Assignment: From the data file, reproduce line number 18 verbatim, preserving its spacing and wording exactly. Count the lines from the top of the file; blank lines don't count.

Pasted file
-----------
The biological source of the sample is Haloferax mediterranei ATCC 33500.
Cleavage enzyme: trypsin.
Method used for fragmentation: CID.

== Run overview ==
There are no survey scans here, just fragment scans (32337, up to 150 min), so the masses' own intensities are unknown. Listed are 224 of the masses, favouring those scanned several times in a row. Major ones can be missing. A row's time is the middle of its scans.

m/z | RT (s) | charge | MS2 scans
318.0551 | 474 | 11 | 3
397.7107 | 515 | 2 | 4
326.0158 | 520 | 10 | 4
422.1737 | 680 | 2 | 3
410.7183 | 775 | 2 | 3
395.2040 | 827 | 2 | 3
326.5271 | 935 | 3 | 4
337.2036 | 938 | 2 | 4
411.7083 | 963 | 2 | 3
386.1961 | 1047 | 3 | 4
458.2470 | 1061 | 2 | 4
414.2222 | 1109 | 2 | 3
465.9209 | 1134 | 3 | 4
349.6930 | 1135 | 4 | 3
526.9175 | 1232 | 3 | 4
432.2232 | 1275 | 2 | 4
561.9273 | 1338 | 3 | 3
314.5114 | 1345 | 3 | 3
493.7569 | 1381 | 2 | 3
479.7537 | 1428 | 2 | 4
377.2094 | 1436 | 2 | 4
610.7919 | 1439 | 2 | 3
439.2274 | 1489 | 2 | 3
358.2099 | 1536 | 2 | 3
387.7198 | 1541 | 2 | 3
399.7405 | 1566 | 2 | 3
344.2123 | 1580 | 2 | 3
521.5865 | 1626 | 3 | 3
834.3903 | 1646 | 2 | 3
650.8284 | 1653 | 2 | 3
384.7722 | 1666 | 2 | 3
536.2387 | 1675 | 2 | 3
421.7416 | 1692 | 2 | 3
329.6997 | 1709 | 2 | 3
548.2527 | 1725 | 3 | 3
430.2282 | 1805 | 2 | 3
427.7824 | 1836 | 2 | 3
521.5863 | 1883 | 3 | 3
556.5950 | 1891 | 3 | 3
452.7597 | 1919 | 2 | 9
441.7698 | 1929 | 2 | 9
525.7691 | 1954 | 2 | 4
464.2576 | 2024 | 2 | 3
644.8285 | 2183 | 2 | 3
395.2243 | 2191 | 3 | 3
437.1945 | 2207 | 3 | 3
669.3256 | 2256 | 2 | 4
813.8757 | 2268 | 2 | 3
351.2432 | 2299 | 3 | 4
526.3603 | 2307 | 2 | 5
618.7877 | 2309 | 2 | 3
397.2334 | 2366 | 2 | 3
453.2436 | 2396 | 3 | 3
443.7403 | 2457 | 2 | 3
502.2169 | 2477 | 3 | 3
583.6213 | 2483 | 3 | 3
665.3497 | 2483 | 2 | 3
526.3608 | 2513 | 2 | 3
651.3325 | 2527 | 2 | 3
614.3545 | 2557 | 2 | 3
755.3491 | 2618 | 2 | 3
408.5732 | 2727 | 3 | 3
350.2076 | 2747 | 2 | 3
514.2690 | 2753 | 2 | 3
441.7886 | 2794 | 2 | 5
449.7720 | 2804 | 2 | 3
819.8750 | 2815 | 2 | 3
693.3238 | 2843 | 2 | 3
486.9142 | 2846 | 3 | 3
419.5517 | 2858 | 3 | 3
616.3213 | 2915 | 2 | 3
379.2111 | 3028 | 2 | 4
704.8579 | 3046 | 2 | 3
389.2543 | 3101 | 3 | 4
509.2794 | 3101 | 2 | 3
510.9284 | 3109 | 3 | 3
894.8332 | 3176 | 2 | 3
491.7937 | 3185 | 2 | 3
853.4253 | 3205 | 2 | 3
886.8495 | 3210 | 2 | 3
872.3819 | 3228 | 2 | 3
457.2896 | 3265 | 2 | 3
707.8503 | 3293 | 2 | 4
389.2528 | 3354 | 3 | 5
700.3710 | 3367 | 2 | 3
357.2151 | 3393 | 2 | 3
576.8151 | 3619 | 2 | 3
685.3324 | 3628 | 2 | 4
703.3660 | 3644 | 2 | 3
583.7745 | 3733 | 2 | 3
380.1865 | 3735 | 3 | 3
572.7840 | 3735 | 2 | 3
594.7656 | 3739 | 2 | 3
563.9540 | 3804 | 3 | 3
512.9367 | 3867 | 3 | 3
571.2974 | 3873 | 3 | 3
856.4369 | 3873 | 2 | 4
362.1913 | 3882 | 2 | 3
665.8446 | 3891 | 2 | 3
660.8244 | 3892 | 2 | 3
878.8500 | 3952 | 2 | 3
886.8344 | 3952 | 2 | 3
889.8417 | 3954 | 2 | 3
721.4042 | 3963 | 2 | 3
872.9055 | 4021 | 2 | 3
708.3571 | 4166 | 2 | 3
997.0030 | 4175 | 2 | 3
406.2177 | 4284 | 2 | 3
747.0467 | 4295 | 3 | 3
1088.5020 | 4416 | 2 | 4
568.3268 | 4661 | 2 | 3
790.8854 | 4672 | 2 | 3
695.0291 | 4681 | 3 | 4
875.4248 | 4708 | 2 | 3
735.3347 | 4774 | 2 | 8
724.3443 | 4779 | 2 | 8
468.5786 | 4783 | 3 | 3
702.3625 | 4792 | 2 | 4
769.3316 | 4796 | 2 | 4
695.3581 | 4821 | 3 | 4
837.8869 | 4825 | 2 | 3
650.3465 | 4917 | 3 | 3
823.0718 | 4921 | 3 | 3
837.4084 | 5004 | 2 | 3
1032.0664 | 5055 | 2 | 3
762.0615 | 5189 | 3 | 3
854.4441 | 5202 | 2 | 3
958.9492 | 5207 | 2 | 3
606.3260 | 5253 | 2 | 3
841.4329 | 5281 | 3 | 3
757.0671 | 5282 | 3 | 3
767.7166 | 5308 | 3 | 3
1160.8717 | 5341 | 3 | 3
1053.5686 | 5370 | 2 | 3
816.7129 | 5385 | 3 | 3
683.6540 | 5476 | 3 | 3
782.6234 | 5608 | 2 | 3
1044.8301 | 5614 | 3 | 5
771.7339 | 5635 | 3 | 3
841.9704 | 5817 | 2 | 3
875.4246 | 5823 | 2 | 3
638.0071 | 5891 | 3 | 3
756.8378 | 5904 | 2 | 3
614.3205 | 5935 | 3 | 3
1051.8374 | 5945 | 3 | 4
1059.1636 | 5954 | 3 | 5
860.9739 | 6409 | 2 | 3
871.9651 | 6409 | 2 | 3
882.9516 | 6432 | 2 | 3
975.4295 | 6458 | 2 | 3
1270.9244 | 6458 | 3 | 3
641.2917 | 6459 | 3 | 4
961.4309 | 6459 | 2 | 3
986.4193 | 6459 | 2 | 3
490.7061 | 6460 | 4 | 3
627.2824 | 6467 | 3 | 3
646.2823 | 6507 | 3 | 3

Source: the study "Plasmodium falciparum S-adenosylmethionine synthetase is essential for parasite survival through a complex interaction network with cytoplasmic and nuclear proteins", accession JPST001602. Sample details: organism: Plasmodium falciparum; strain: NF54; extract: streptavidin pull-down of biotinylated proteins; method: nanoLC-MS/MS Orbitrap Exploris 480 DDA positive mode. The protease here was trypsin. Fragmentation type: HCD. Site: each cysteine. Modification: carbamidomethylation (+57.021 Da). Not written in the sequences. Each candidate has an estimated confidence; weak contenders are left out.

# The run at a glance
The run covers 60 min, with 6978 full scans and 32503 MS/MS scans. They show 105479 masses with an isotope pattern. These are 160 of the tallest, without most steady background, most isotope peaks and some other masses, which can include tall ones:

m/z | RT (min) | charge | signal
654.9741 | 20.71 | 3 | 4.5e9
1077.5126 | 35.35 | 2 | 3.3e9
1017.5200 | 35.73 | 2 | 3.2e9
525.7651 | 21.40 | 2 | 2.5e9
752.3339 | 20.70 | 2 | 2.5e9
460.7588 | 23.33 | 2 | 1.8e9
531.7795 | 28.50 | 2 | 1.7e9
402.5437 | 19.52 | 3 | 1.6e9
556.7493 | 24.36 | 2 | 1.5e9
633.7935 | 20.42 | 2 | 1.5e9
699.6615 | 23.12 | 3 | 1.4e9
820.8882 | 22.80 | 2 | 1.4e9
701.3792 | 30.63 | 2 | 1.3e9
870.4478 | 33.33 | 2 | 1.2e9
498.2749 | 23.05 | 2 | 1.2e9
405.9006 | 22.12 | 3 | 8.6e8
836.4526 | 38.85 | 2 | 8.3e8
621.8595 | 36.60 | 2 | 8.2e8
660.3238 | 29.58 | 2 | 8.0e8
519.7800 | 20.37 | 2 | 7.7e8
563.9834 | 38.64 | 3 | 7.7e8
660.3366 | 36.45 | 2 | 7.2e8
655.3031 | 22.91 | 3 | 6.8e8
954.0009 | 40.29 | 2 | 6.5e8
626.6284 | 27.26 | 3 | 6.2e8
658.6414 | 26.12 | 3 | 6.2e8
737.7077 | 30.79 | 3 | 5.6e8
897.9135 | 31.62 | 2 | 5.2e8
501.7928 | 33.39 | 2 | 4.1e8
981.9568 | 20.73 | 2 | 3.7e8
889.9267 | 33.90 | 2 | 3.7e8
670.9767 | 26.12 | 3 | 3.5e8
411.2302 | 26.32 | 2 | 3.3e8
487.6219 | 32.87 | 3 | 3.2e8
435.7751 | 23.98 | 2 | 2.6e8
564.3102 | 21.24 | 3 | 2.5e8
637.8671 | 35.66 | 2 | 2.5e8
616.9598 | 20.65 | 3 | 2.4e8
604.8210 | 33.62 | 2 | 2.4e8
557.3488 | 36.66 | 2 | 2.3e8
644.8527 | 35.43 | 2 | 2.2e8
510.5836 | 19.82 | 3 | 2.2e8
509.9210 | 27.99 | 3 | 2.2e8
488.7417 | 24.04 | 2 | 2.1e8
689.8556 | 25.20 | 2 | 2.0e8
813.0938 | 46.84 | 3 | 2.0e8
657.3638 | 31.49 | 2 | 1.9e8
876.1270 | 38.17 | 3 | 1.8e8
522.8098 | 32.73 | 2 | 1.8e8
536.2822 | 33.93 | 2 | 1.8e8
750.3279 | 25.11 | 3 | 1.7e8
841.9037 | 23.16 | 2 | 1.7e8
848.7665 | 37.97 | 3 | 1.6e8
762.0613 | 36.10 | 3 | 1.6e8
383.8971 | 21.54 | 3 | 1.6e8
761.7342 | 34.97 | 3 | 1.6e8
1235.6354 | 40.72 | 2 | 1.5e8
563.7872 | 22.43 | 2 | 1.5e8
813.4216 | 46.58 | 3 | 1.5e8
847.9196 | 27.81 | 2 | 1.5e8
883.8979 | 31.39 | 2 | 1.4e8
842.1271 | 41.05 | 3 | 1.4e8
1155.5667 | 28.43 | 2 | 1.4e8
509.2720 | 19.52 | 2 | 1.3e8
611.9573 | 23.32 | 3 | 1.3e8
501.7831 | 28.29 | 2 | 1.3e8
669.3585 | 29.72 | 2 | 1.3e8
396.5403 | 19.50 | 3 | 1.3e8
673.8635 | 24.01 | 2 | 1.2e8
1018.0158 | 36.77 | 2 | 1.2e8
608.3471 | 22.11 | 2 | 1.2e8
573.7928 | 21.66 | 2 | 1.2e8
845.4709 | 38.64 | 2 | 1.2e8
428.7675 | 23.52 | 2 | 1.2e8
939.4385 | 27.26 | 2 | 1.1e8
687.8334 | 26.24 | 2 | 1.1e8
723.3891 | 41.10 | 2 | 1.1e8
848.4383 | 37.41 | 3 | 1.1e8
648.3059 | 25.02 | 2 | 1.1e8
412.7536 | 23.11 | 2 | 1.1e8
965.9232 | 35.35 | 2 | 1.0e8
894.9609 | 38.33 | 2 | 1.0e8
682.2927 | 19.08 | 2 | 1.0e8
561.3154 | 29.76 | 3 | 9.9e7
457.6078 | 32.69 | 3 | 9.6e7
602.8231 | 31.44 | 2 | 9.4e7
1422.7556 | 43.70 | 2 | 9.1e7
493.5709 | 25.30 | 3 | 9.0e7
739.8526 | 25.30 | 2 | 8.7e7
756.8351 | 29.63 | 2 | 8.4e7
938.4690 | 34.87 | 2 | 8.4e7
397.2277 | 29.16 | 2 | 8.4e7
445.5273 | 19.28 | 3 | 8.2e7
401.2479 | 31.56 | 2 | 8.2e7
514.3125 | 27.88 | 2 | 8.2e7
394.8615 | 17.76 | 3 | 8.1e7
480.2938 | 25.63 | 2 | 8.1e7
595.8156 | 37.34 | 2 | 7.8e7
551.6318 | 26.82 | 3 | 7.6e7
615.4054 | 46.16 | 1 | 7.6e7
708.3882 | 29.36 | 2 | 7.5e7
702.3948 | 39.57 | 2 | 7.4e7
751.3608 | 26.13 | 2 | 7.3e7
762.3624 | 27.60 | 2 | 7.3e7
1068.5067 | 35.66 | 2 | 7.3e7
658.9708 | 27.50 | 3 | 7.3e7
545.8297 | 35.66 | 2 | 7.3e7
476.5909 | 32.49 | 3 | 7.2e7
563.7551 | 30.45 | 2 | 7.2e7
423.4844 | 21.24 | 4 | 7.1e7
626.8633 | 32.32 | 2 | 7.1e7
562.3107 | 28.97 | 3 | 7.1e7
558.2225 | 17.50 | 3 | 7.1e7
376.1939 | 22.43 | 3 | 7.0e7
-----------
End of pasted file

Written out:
414.2222 | 1109 | 2 | 3